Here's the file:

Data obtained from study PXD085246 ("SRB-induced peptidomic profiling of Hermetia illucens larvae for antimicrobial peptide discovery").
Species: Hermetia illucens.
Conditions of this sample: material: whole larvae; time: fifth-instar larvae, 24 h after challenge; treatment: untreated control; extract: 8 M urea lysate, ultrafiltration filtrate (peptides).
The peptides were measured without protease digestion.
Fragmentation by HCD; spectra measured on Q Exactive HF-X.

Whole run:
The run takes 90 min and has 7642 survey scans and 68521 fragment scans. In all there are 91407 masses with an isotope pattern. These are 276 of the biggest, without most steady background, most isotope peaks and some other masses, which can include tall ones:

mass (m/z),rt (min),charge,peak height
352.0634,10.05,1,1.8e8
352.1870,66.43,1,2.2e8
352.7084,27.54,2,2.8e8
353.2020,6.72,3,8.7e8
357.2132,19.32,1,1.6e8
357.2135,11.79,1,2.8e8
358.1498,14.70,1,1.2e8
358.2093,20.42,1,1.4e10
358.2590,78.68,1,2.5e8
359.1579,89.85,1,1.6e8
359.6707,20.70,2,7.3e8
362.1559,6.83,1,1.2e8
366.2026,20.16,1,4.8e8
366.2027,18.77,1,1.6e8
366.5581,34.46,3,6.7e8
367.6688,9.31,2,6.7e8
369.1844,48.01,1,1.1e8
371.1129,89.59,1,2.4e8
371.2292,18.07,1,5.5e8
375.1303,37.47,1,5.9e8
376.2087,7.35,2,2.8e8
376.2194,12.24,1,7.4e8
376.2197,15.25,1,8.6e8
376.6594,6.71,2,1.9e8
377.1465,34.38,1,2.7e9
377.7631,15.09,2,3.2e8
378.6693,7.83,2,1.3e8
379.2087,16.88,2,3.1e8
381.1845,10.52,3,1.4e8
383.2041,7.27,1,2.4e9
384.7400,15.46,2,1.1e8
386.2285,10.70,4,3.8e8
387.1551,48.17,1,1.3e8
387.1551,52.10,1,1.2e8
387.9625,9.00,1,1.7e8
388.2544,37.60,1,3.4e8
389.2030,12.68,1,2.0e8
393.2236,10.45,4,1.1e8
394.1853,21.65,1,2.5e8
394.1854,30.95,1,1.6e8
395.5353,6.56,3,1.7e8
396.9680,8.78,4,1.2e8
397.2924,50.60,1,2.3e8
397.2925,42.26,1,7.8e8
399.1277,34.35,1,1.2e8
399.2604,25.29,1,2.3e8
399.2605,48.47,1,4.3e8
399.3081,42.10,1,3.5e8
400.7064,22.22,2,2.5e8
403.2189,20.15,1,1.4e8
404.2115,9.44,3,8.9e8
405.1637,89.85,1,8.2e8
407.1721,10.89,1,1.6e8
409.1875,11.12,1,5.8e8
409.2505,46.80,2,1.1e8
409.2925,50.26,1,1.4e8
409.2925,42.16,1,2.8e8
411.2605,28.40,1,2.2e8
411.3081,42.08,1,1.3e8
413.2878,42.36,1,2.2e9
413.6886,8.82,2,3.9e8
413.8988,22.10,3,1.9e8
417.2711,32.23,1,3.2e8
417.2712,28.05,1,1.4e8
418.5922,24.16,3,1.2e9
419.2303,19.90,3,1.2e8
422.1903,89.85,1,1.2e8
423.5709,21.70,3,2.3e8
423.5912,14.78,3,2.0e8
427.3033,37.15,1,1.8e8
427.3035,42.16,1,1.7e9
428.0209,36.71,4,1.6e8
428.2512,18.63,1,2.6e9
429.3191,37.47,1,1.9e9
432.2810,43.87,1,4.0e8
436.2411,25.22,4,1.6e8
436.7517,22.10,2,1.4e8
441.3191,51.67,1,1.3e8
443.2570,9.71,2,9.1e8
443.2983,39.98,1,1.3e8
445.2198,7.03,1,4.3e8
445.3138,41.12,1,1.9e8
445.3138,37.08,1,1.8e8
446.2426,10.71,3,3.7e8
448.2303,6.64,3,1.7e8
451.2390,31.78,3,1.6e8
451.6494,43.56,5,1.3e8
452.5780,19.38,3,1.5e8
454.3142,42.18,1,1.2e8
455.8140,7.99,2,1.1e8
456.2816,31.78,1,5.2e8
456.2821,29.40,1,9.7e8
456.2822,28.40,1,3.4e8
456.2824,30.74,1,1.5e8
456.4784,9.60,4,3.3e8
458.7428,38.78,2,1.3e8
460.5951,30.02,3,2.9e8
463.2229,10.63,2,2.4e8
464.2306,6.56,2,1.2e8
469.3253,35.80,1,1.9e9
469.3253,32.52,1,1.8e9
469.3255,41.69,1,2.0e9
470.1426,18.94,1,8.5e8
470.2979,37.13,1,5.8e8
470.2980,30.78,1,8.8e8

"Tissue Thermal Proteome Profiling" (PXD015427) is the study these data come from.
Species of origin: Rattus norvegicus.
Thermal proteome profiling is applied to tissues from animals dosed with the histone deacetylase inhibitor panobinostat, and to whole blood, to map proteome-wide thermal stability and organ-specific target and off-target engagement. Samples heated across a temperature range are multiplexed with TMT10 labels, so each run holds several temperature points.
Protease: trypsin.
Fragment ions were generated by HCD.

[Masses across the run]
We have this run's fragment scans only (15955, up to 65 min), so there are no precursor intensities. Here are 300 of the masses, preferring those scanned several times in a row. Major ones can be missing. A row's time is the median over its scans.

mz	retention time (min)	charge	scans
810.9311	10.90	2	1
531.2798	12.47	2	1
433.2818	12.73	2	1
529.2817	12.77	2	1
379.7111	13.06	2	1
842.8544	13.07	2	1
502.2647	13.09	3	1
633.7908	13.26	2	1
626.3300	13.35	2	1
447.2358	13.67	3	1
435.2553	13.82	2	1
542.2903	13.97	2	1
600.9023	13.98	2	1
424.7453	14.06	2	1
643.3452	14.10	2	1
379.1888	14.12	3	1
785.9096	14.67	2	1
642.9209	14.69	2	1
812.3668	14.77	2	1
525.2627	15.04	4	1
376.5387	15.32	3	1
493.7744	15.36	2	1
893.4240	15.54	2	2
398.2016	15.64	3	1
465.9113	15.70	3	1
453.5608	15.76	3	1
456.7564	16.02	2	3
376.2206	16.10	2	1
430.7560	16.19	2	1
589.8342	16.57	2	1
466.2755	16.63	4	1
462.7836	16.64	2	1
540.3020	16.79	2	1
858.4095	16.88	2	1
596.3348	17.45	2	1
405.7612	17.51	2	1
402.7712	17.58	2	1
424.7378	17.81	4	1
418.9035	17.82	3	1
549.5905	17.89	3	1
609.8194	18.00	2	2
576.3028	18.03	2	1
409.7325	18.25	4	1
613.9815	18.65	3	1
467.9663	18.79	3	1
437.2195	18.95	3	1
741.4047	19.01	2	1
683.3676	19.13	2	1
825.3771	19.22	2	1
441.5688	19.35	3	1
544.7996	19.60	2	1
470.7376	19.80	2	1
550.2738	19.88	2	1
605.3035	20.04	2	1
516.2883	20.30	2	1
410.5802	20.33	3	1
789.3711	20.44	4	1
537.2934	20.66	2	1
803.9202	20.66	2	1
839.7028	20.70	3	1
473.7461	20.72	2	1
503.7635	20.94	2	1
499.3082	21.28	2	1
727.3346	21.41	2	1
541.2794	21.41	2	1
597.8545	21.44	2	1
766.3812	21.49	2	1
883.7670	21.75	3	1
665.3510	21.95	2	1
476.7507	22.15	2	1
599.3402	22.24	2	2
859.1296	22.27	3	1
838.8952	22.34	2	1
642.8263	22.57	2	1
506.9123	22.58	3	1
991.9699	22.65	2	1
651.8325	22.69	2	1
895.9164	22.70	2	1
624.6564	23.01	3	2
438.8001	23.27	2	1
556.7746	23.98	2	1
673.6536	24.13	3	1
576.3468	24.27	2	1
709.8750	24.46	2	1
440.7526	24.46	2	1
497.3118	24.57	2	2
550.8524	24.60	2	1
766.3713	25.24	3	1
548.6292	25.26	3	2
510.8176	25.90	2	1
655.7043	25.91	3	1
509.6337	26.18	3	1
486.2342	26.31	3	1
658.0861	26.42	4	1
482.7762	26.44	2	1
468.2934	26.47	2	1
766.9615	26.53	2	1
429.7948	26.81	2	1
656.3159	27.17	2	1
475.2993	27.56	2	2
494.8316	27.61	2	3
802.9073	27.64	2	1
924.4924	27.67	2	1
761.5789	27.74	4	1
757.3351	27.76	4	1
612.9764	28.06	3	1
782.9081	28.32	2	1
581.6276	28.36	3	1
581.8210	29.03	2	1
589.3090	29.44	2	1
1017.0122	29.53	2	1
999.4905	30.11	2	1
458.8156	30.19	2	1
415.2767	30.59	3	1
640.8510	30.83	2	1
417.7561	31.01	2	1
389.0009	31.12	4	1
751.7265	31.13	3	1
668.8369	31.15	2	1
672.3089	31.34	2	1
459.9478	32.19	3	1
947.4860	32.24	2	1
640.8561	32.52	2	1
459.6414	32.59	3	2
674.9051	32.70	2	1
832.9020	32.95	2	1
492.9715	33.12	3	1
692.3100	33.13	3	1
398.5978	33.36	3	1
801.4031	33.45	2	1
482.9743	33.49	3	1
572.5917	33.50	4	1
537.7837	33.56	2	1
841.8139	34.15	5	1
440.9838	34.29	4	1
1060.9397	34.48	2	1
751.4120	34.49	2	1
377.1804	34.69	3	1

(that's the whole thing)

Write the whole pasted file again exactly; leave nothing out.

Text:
Data obtained from study PXD085246 ("SRB-induced peptidomic profiling of Hermetia illucens larvae for antimicrobial peptide discovery").
Species: Hermetia illucens.
Conditions of this sample: material: whole larvae; time: fifth-instar larvae, 24 h after challenge; treatment: untreated control; extract: 8 M urea lysate, ultrafiltration filtrate (peptides).
The peptides were measured without protease digestion.
Fragmentation by HCD; spectra measured on Q Exactive HF-X.

Whole run:
The run takes 90 min and has 7642 survey scans and 68521 fragment scans. In all there are 91407 masses with an isotope pattern. These are 276 of the biggest, without most steady background, most isotope peaks and some other masses, which can include tall ones:

mass (m/z),rt (min),charge,peak height
352.0634,10.05,1,1.8e8
352.1870,66.43,1,2.2e8
352.7084,27.54,2,2.8e8
353.2020,6.72,3,8.7e8
357.2132,19.32,1,1.6e8
357.2135,11.79,1,2.8e8
358.1498,14.70,1,1.2e8
358.2093,20.42,1,1.4e10
358.2590,78.68,1,2.5e8
359.1579,89.85,1,1.6e8
359.6707,20.70,2,7.3e8
362.1559,6.83,1,1.2e8
366.2026,20.16,1,4.8e8
366.2027,18.77,1,1.6e8
366.5581,34.46,3,6.7e8
367.6688,9.31,2,6.7e8
369.1844,48.01,1,1.1e8
371.1129,89.59,1,2.4e8
371.2292,18.07,1,5.5e8
375.1303,37.47,1,5.9e8
376.2087,7.35,2,2.8e8
376.2194,12.24,1,7.4e8
376.2197,15.25,1,8.6e8
376.6594,6.71,2,1.9e8
377.1465,34.38,1,2.7e9
377.7631,15.09,2,3.2e8
378.6693,7.83,2,1.3e8
379.2087,16.88,2,3.1e8
381.1845,10.52,3,1.4e8
383.2041,7.27,1,2.4e9
384.7400,15.46,2,1.1e8
386.2285,10.70,4,3.8e8
387.1551,48.17,1,1.3e8
387.1551,52.10,1,1.2e8
387.9625,9.00,1,1.7e8
388.2544,37.60,1,3.4e8
389.2030,12.68,1,2.0e8
393.2236,10.45,4,1.1e8
394.1853,21.65,1,2.5e8
394.1854,30.95,1,1.6e8
395.5353,6.56,3,1.7e8
396.9680,8.78,4,1.2e8
397.2924,50.60,1,2.3e8
397.2925,42.26,1,7.8e8
399.1277,34.35,1,1.2e8
399.2604,25.29,1,2.3e8
399.2605,48.47,1,4.3e8
399.3081,42.10,1,3.5e8
400.7064,22.22,2,2.5e8
403.2189,20.15,1,1.4e8
404.2115,9.44,3,8.9e8
405.1637,89.85,1,8.2e8
407.1721,10.89,1,1.6e8
409.1875,11.12,1,5.8e8
409.2505,46.80,2,1.1e8
409.2925,50.26,1,1.4e8
409.2925,42.16,1,2.8e8
411.2605,28.40,1,2.2e8
411.3081,42.08,1,1.3e8
413.2878,42.36,1,2.2e9
413.6886,8.82,2,3.9e8
413.8988,22.10,3,1.9e8
417.2711,32.23,1,3.2e8
417.2712,28.05,1,1.4e8
418.5922,24.16,3,1.2e9
419.2303,19.90,3,1.2e8
422.1903,89.85,1,1.2e8
423.5709,21.70,3,2.3e8
423.5912,14.78,3,2.0e8
427.3033,37.15,1,1.8e8
427.3035,42.16,1,1.7e9
428.0209,36.71,4,1.6e8
428.2512,18.63,1,2.6e9
429.3191,37.47,1,1.9e9
432.2810,43.87,1,4.0e8
436.2411,25.22,4,1.6e8
436.7517,22.10,2,1.4e8
441.3191,51.67,1,1.3e8
443.2570,9.71,2,9.1e8
443.2983,39.98,1,1.3e8
445.2198,7.03,1,4.3e8
445.3138,41.12,1,1.9e8
445.3138,37.08,1,1.8e8
446.2426,10.71,3,3.7e8
448.2303,6.64,3,1.7e8
451.2390,31.78,3,1.6e8
451.6494,43.56,5,1.3e8
452.5780,19.38,3,1.5e8
454.3142,42.18,1,1.2e8
455.8140,7.99,2,1.1e8
456.2816,31.78,1,5.2e8
456.2821,29.40,1,9.7e8
456.2822,28.40,1,3.4e8
456.2824,30.74,1,1.5e8
456.4784,9.60,4,3.3e8
458.7428,38.78,2,1.3e8
460.5951,30.02,3,2.9e8
463.2229,10.63,2,2.4e8
464.2306,6.56,2,1.2e8
469.3253,35.80,1,1.9e9
469.3253,32.52,1,1.8e9
469.3255,41.69,1,2.0e9
470.1426,18.94,1,8.5e8
470.2979,37.13,1,5.8e8
470.2980,30.78,1,8.8e8

"Tissue Thermal Proteome Profiling" (PXD015427) is the study these data come from.
Species of origin: Rattus norvegicus.
Thermal proteome profiling is applied to tissues from animals dosed with the histone deacetylase inhibitor panobinostat, and to whole blood, to map proteome-wide thermal stability and organ-specific target and off-target engagement. Samples heated across a temperature range are multiplexed with TMT10 labels, so each run holds several temperature points.
Protease: trypsin.
Fragment ions were generated by HCD.

[Masses across the run]
We have this run's fragment scans only (15955, up to 65 min), so there are no precursor intensities. Here are 300 of the masses, preferring those scanned several times in a row. Major ones can be missing. A row's time is the median over its scans.

mz	retention time (min)	charge	scans
810.9311	10.90	2	1
531.2798	12.47	2	1
433.2818	12.73	2	1
529.2817	12.77	2	1
379.7111	13.06	2	1
842.8544	13.07	2	1
502.2647	13.09	3	1
633.7908	13.26	2	1
626.3300	13.35	2	1
447.2358	13.67	3	1
435.2553	13.82	2	1
542.2903	13.97	2	1
600.9023	13.98	2	1
424.7453	14.06	2	1
643.3452	14.10	2	1
379.1888	14.12	3	1
785.9096	14.67	2	1
642.9209	14.69	2	1
812.3668	14.77	2	1
525.2627	15.04	4	1
376.5387	15.32	3	1
493.7744	15.36	2	1
893.4240	15.54	2	2
398.2016	15.64	3	1
465.9113	15.70	3	1
453.5608	15.76	3	1
456.7564	16.02	2	3
376.2206	16.10	2	1
430.7560	16.19	2	1
589.8342	16.57	2	1
466.2755	16.63	4	1
462.7836	16.64	2	1
540.3020	16.79	2	1
858.4095	16.88	2	1
596.3348	17.45	2	1
405.7612	17.51	2	1
402.7712	17.58	2	1
424.7378	17.81	4	1
418.9035	17.82	3	1
549.5905	17.89	3	1
609.8194	18.00	2	2
576.3028	18.03	2	1
409.7325	18.25	4	1
613.9815	18.65	3	1
467.9663	18.79	3	1
437.2195	18.95	3	1
741.4047	19.01	2	1
683.3676	19.13	2	1
825.3771	19.22	2	1
441.5688	19.35	3	1
544.7996	19.60	2	1
470.7376	19.80	2	1
550.2738	19.88	2	1
605.3035	20.04	2	1
516.2883	20.30	2	1
410.5802	20.33	3	1
789.3711	20.44	4	1
537.2934	20.66	2	1
803.9202	20.66	2	1
839.7028	20.70	3	1
473.7461	20.72	2	1
503.7635	20.94	2	1
499.3082	21.28	2	1
727.3346	21.41	2	1
541.2794	21.41	2	1
597.8545	21.44	2	1
766.3812	21.49	2	1
883.7670	21.75	3	1
665.3510	21.95	2	1
476.7507	22.15	2	1
599.3402	22.24	2	2
859.1296	22.27	3	1
838.8952	22.34	2	1
642.8263	22.57	2	1
506.9123	22.58	3	1
991.9699	22.65	2	1
651.8325	22.69	2	1
895.9164	22.70	2	1
624.6564	23.01	3	2
438.8001	23.27	2	1
556.7746	23.98	2	1
673.6536	24.13	3	1
576.3468	24.27	2	1
709.8750	24.46	2	1
440.7526	24.46	2	1
497.3118	24.57	2	2
550.8524	24.60	2	1
766.3713	25.24	3	1
548.6292	25.26	3	2
510.8176	25.90	2	1
655.7043	25.91	3	1
509.6337	26.18	3	1
486.2342	26.31	3	1
658.0861	26.42	4	1
482.7762	26.44	2	1
468.2934	26.47	2	1
766.9615	26.53	2	1
429.7948	26.81	2	1
656.3159	27.17	2	1
475.2993	27.56	2	2
494.8316	27.61	2	3
802.9073	27.64	2	1
924.4924	27.67	2	1
761.5789	27.74	4	1
757.3351	27.76	4	1
612.9764	28.06	3	1
782.9081	28.32	2	1
581.6276	28.36	3	1
581.8210	29.03	2	1
589.3090	29.44	2	1
1017.0122	29.53	2	1
999.4905	30.11	2	1
458.8156	30.19	2	1
415.2767	30.59	3	1
640.8510	30.83	2	1
417.7561	31.01	2	1
389.0009	31.12	4	1
751.7265	31.13	3	1
668.8369	31.15	2	1
672.3089	31.34	2	1
459.9478	32.19	3	1
947.4860	32.24	2	1
640.8561	32.52	2	1
459.6414	32.59	3	2
674.9051	32.70	2	1
832.9020	32.95	2	1
492.9715	33.12	3	1
692.3100	33.13	3	1
398.5978	33.36	3	1
801.4031	33.45	2	1
482.9743	33.49	3	1
572.5917	33.50	4	1
537.7837	33.56	2	1
841.8139	34.15	5	1
440.9838	34.29	4	1
1060.9397	34.48	2	1
751.4120	34.49	2	1
377.1804	34.69	3	1